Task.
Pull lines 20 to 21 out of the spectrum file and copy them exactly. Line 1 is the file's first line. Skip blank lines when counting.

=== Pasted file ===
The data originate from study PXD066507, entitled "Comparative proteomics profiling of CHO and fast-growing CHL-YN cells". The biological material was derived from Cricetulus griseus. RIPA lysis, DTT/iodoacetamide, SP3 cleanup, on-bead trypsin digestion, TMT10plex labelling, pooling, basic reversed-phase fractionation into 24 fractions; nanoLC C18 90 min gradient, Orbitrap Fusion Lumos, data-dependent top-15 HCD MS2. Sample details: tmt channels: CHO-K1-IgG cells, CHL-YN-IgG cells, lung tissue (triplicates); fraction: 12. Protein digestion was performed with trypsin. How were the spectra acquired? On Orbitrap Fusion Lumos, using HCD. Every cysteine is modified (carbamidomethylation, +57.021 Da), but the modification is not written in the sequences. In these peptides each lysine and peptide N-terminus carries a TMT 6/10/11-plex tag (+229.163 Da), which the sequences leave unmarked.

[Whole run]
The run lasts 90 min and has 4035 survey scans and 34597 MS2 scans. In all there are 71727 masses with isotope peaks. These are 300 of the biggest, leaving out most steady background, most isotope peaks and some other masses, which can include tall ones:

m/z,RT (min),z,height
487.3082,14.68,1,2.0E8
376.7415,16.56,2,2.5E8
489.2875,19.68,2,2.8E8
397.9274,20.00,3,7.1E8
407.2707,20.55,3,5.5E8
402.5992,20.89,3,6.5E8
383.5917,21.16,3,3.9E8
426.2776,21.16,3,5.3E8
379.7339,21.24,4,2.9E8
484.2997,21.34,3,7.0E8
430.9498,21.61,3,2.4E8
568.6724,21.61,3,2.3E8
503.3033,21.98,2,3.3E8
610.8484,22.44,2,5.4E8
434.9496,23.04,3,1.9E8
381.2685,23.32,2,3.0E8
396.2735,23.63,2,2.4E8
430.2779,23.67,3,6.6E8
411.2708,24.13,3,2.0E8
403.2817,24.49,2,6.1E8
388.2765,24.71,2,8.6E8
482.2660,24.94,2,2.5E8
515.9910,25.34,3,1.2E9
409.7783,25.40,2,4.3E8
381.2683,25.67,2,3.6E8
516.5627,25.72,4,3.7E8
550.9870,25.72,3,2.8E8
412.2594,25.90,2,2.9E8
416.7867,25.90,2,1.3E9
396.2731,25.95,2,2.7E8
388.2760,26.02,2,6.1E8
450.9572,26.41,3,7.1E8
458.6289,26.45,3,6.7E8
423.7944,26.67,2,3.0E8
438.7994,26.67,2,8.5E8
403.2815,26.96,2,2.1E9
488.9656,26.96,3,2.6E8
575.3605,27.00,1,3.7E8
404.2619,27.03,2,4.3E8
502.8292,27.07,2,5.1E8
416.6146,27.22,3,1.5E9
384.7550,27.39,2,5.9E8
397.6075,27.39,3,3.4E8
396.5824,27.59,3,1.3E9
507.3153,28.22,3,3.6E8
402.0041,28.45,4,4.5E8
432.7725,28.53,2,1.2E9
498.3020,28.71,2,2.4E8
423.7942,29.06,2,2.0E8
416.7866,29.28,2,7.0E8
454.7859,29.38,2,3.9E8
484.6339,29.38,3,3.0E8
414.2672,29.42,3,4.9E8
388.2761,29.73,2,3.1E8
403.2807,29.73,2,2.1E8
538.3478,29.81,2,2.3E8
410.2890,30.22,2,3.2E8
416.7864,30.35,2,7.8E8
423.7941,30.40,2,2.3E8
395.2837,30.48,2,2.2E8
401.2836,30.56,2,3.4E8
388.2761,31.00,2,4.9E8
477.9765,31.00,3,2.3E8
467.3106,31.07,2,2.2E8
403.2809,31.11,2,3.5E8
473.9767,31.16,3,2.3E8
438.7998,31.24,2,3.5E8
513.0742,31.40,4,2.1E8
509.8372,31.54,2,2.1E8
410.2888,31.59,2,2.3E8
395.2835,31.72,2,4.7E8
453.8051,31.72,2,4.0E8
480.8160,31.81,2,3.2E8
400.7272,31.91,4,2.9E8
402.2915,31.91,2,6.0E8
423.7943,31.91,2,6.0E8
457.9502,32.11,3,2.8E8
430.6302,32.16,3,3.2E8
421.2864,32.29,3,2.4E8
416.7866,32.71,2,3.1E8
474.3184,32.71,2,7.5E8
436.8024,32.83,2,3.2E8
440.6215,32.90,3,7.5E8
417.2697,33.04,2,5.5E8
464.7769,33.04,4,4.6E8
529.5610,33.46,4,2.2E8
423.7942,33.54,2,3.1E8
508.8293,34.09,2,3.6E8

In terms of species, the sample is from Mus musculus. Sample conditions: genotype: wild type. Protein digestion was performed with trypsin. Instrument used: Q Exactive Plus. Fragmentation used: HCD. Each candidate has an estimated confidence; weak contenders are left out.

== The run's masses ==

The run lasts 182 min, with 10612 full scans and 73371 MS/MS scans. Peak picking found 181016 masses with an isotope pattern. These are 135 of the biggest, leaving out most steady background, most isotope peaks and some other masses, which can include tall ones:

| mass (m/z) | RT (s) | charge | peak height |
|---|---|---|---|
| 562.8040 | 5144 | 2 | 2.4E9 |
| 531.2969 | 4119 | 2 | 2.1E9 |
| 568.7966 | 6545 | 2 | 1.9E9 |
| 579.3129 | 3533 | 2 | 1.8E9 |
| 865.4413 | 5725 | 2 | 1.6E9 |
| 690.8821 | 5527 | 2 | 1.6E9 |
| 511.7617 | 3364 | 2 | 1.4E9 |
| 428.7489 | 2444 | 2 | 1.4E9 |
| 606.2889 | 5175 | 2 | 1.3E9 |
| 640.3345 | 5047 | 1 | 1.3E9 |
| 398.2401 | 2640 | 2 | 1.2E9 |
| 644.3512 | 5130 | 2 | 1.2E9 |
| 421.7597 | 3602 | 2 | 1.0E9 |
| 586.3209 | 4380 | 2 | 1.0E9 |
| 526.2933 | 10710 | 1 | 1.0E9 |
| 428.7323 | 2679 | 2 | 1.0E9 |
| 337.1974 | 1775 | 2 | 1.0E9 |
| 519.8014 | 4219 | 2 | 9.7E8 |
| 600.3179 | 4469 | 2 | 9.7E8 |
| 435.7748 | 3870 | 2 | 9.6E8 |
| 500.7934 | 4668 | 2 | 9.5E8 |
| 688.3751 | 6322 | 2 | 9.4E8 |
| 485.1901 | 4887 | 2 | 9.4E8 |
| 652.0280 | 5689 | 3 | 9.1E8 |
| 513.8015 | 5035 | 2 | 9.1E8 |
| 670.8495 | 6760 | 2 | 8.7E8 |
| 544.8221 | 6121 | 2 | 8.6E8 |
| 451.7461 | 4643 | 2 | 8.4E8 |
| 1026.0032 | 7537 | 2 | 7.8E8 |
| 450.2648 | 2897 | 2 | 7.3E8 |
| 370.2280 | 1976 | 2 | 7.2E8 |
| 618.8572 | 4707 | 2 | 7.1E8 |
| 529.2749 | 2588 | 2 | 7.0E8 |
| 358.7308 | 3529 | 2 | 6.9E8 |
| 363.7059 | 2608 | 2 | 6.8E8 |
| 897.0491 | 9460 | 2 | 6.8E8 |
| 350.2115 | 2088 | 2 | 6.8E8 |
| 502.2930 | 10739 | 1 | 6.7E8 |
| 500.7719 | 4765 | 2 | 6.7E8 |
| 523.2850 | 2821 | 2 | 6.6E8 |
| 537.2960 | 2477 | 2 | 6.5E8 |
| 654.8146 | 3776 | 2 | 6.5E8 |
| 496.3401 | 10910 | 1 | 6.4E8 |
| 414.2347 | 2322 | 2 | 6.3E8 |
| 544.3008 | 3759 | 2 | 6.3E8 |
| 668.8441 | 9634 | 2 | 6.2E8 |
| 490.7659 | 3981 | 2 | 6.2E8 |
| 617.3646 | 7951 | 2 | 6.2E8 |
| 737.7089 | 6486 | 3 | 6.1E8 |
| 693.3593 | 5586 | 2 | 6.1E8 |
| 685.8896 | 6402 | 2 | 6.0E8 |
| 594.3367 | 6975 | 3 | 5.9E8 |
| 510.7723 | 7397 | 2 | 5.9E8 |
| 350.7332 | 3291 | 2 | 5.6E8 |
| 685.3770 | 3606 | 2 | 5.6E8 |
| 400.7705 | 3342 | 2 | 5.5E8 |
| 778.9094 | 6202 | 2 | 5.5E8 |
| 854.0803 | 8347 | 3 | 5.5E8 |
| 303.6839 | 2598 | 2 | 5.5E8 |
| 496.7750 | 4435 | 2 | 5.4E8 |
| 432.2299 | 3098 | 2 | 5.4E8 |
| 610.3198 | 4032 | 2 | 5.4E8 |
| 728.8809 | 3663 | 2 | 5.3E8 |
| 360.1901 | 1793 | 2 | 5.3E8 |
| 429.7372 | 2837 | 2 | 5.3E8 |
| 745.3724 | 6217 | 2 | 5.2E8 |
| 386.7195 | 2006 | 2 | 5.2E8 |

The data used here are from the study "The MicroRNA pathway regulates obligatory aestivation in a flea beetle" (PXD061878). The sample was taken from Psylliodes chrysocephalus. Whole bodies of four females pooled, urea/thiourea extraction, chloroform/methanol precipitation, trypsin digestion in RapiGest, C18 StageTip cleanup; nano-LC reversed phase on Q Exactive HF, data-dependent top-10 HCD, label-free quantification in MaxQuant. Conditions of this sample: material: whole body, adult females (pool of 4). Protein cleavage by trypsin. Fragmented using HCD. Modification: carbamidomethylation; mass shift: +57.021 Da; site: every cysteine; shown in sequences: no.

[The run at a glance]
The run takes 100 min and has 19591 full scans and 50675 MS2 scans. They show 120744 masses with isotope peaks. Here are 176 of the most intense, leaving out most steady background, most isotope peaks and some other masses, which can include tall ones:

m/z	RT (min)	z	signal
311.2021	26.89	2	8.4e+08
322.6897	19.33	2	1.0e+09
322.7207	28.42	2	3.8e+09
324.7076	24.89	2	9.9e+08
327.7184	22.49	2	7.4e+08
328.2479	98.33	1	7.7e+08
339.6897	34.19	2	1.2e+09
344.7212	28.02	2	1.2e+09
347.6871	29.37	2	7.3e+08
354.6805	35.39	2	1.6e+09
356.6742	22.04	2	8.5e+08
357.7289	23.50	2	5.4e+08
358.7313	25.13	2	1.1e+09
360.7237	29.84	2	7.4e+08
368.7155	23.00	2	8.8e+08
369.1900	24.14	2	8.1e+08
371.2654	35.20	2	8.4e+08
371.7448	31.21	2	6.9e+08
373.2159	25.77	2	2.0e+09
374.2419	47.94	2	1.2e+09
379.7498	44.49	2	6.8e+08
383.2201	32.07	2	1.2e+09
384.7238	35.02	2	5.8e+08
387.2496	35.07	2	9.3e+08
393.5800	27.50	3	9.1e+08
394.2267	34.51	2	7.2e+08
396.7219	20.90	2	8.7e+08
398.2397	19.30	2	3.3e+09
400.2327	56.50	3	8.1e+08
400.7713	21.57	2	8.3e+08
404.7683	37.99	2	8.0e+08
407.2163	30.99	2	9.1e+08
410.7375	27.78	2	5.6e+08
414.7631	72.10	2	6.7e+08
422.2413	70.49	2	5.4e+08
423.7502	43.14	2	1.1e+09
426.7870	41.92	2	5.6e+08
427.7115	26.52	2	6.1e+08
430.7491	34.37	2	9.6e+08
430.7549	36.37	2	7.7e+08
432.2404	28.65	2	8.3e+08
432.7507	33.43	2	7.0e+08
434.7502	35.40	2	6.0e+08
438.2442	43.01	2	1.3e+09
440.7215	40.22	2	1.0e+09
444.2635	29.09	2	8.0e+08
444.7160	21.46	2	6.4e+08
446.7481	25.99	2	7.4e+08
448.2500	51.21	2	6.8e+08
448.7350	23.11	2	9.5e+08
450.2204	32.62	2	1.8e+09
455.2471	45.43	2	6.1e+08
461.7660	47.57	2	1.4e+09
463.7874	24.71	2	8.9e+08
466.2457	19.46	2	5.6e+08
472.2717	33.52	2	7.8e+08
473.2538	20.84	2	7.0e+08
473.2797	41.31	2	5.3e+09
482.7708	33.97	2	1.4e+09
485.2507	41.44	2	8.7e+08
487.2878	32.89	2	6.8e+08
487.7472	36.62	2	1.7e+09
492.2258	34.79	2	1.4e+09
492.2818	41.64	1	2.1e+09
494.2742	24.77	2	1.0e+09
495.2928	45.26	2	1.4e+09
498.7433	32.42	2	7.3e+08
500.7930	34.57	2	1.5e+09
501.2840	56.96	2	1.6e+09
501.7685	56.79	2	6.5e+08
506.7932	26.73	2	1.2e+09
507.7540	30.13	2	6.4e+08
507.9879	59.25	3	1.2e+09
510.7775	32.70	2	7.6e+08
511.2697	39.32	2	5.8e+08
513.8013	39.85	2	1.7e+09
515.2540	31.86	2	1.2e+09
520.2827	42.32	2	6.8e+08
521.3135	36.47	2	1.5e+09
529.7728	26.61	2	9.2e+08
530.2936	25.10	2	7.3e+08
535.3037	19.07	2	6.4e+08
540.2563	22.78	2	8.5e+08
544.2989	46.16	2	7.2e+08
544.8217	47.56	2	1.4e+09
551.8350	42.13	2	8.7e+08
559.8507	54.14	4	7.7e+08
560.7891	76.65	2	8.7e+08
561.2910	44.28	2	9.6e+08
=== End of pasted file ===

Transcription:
381.2685,23.32,2,3.0E8
396.2735,23.63,2,2.4E8